I was reading an article recently about the radicalism of Jesus. It was an interview of a Muslim by a Jewish atheist-strange choice for expert opinions on Jesus. I also recently read an article by Richard Dawkins on religion. Gee, how about Pope Francis on molecular biology?
I am a generic Christian (after “Christian” I would answer “none” on religious affiliation surveys.) I have been in many denominations and was a missionary to the inner city for three years, working with disadvantaged kids. I lived there among them, because Jesus lived among the people he came to love.
I also founded and directed an interdenominational Kid’s Café and after school program in a rural black neighborhood. Quite frankly, I know more about Jesus than the above mentioned gentlemen ( and I have much to learn.) I don’t care much for “religion” which I define as the human attempt to organize human spirituality. It becomes infected with all the human failings found in any organization-power madness, violence in protection of that power, greed-the usual.
But Jesus…I have to agree with the officers who reported back to the Pharisees, having failed to arrest Jesus as ordered. “Where is he?” the Pharisees wanted to know. “No man ever spoke like this man,” the officer answered.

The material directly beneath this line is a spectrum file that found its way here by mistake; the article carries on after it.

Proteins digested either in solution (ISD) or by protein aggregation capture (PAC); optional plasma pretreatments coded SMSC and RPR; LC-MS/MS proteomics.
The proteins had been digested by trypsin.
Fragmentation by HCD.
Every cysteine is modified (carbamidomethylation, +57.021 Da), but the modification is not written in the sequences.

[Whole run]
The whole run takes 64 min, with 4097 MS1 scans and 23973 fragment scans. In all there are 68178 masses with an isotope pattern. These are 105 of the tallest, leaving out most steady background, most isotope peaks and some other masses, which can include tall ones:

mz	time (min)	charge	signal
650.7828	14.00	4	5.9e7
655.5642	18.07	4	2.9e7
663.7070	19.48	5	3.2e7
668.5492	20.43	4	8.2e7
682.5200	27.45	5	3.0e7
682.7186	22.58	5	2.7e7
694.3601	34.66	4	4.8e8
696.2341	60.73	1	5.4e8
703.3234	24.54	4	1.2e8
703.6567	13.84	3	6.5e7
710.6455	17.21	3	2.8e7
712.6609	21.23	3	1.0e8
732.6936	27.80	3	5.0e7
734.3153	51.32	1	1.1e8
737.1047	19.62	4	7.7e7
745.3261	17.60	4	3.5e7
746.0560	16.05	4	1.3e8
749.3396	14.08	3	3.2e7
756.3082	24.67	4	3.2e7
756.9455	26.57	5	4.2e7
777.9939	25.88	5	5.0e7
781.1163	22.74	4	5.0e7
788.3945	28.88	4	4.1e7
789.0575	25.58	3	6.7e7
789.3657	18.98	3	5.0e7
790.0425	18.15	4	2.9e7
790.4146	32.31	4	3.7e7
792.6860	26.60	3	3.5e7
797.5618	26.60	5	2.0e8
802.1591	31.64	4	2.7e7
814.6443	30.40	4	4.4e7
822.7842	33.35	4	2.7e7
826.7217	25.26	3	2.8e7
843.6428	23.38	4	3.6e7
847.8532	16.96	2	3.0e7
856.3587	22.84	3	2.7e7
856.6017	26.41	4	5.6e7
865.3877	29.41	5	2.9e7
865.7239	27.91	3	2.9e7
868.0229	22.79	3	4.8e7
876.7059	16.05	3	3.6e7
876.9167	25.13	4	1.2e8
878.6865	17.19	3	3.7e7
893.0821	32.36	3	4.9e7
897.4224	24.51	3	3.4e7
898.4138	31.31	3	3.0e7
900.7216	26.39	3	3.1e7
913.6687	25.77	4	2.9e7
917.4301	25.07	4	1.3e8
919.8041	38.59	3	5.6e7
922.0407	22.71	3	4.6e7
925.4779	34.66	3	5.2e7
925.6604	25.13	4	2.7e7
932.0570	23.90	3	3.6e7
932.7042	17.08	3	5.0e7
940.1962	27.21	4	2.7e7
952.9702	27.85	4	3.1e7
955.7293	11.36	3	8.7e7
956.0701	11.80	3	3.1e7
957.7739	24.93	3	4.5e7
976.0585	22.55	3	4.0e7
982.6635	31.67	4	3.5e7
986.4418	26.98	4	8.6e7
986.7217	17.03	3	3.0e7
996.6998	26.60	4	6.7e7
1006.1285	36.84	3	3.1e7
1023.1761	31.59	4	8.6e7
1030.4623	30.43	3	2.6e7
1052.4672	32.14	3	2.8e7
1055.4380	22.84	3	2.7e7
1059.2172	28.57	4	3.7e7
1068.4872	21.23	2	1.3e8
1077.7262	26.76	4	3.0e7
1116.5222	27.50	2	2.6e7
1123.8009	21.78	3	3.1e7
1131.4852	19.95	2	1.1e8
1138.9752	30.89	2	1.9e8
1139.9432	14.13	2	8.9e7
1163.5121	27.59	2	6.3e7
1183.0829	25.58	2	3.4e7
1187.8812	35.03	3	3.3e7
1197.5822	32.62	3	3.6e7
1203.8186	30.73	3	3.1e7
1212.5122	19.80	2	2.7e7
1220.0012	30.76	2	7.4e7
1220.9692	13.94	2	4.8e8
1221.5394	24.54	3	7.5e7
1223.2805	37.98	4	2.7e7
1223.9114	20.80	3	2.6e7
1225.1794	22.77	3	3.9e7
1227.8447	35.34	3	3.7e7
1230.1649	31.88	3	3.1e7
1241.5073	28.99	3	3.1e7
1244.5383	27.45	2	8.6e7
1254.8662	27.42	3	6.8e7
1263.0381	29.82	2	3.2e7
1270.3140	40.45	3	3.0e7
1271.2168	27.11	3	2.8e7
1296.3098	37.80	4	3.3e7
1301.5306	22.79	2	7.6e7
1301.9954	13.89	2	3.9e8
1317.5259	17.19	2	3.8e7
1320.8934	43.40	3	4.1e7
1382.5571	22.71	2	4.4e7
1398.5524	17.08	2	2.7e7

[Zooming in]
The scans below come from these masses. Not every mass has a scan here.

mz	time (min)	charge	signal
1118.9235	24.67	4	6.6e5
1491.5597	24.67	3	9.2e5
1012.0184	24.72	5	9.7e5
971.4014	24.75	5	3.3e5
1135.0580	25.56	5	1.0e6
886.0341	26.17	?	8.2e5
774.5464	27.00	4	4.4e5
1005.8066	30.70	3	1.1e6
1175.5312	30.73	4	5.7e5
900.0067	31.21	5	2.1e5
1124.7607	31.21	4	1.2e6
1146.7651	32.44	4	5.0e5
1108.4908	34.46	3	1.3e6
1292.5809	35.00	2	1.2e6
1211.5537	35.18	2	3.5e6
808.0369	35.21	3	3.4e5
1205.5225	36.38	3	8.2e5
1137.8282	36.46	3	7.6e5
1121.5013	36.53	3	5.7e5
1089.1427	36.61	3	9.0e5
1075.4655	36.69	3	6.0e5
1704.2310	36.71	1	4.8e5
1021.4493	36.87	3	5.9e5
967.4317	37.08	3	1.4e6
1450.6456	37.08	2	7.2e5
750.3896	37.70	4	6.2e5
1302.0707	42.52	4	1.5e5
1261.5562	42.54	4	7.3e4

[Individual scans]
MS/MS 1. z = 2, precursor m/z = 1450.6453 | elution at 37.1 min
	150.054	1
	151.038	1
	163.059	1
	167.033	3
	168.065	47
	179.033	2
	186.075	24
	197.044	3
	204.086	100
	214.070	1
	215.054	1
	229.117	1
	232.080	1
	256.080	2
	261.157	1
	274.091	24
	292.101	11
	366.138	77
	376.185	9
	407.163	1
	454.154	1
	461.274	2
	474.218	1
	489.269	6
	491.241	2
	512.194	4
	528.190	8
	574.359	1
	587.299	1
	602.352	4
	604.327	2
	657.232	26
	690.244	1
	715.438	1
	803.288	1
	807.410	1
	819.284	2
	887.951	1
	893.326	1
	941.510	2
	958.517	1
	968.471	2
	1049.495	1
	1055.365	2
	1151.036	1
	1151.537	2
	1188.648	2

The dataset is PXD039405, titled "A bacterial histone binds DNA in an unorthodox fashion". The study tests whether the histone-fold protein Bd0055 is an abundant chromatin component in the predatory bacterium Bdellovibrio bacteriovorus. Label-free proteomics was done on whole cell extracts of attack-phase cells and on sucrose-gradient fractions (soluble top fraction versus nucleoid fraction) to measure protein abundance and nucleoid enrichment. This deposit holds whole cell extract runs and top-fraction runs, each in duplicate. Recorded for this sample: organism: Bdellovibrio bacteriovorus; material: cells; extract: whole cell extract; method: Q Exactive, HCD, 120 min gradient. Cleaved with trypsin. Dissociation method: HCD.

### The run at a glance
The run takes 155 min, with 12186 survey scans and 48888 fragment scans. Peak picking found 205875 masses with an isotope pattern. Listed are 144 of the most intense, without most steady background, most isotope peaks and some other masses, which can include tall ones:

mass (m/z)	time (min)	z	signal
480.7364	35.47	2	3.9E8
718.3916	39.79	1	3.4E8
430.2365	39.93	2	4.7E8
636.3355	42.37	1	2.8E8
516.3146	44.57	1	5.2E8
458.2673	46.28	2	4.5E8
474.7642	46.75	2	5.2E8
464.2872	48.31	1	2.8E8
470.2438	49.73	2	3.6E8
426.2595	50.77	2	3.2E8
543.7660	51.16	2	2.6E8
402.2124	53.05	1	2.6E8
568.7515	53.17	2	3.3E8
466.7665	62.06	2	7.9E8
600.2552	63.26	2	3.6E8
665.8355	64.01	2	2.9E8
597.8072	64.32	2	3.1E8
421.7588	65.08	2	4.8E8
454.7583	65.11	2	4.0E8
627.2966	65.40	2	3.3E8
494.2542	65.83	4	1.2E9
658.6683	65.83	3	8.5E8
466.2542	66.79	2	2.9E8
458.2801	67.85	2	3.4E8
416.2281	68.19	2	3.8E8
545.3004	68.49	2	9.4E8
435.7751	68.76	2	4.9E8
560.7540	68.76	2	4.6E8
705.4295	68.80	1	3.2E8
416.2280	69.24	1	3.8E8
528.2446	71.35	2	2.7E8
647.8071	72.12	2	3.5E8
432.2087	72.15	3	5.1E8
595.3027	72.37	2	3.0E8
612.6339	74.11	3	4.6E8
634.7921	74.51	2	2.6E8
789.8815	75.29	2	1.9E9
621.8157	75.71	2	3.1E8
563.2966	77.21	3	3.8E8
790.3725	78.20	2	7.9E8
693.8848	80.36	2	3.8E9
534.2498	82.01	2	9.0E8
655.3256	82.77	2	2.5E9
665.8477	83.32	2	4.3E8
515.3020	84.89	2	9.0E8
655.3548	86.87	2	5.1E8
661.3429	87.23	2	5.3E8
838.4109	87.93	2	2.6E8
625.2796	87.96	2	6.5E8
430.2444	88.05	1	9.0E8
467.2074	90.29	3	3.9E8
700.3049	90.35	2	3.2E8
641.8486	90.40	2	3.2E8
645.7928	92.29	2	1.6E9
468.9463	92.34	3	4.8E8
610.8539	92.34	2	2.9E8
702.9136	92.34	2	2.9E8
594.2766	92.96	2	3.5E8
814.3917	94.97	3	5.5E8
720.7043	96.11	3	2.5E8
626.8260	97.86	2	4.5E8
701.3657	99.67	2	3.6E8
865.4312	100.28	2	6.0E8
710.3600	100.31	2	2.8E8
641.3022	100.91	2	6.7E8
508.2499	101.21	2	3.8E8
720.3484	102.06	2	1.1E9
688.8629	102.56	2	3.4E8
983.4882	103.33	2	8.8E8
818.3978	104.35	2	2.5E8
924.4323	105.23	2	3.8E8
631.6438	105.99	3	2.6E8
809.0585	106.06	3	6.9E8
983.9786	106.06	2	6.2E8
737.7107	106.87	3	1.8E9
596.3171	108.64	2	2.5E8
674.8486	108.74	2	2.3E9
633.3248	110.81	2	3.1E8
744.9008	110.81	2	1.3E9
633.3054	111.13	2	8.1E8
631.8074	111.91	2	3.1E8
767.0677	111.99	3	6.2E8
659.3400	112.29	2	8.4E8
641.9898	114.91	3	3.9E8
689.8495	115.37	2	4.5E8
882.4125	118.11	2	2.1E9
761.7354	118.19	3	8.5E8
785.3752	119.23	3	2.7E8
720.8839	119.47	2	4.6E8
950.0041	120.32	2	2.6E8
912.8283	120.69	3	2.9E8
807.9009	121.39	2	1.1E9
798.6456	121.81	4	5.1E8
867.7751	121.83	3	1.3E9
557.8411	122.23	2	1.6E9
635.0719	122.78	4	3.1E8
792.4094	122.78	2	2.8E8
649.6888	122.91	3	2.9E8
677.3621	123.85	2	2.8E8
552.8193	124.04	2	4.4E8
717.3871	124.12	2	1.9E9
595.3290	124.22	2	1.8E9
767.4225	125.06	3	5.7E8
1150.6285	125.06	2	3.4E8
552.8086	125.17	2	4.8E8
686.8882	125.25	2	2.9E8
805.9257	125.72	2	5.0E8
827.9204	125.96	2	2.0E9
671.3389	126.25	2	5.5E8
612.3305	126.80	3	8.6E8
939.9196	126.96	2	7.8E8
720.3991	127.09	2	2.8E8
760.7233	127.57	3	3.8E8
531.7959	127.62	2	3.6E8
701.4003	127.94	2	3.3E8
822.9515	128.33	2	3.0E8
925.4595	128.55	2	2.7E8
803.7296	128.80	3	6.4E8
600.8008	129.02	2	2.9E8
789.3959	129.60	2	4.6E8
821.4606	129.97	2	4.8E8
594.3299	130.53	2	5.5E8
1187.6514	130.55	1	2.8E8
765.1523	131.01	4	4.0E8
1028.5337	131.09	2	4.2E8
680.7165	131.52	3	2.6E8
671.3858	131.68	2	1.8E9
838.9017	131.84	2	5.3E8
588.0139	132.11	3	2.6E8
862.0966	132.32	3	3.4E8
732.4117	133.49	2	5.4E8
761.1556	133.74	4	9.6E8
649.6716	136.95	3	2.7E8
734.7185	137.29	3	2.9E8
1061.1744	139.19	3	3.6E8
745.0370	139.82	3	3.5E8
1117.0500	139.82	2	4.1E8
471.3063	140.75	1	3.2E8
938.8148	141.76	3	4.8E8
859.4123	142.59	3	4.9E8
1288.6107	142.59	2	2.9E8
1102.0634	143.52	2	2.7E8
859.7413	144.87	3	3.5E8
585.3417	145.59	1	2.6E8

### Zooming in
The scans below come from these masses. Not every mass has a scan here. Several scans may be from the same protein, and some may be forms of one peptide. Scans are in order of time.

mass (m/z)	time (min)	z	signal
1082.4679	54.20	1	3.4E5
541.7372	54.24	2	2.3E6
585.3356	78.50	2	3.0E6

I’m not even going to address the nonsense that he never existed nor all the baloney about how unreliable the stories are. Let’s just suspend our disbelief and take a look at him as presented. Lots of stories in the Bible read like the folk tales but the four gospels do not (as you will know if you read much ancient literature.) Instead we find men reporting things they don’t understand, often shocked, constantly challenged and quite frankly not looking too good.
Jesus appears as a somewhat enigmatic, extremely intelligent construction worker/teacher. The world he came to was a mess. His nation was occupied by a foreign power and the population, quite naturally, simmered with resentment at the arbitrary commands and corrupt tax collectors. The official clergy were pompous, self-righteous jerks who came to hate him deeply. Xenophobia, racism and misogyny were rife. Welcome to the world, Jesus.
My reaction the first time I read the Sermon on the Mount was the same as his audience: “You’ve got to be kidding!” Not that I thought he was wrong; I just thought what he asked was beyond my ability to ever accomplish. When it says they were “astonished at his teaching” it does not mean they thought “Isn’t that lovely advice?” It meant they felt like they had been punched in the diaphragm. C.K. Chesterton said, “Christianity has not been tried and found wanting. It has been found difficult and not tried.”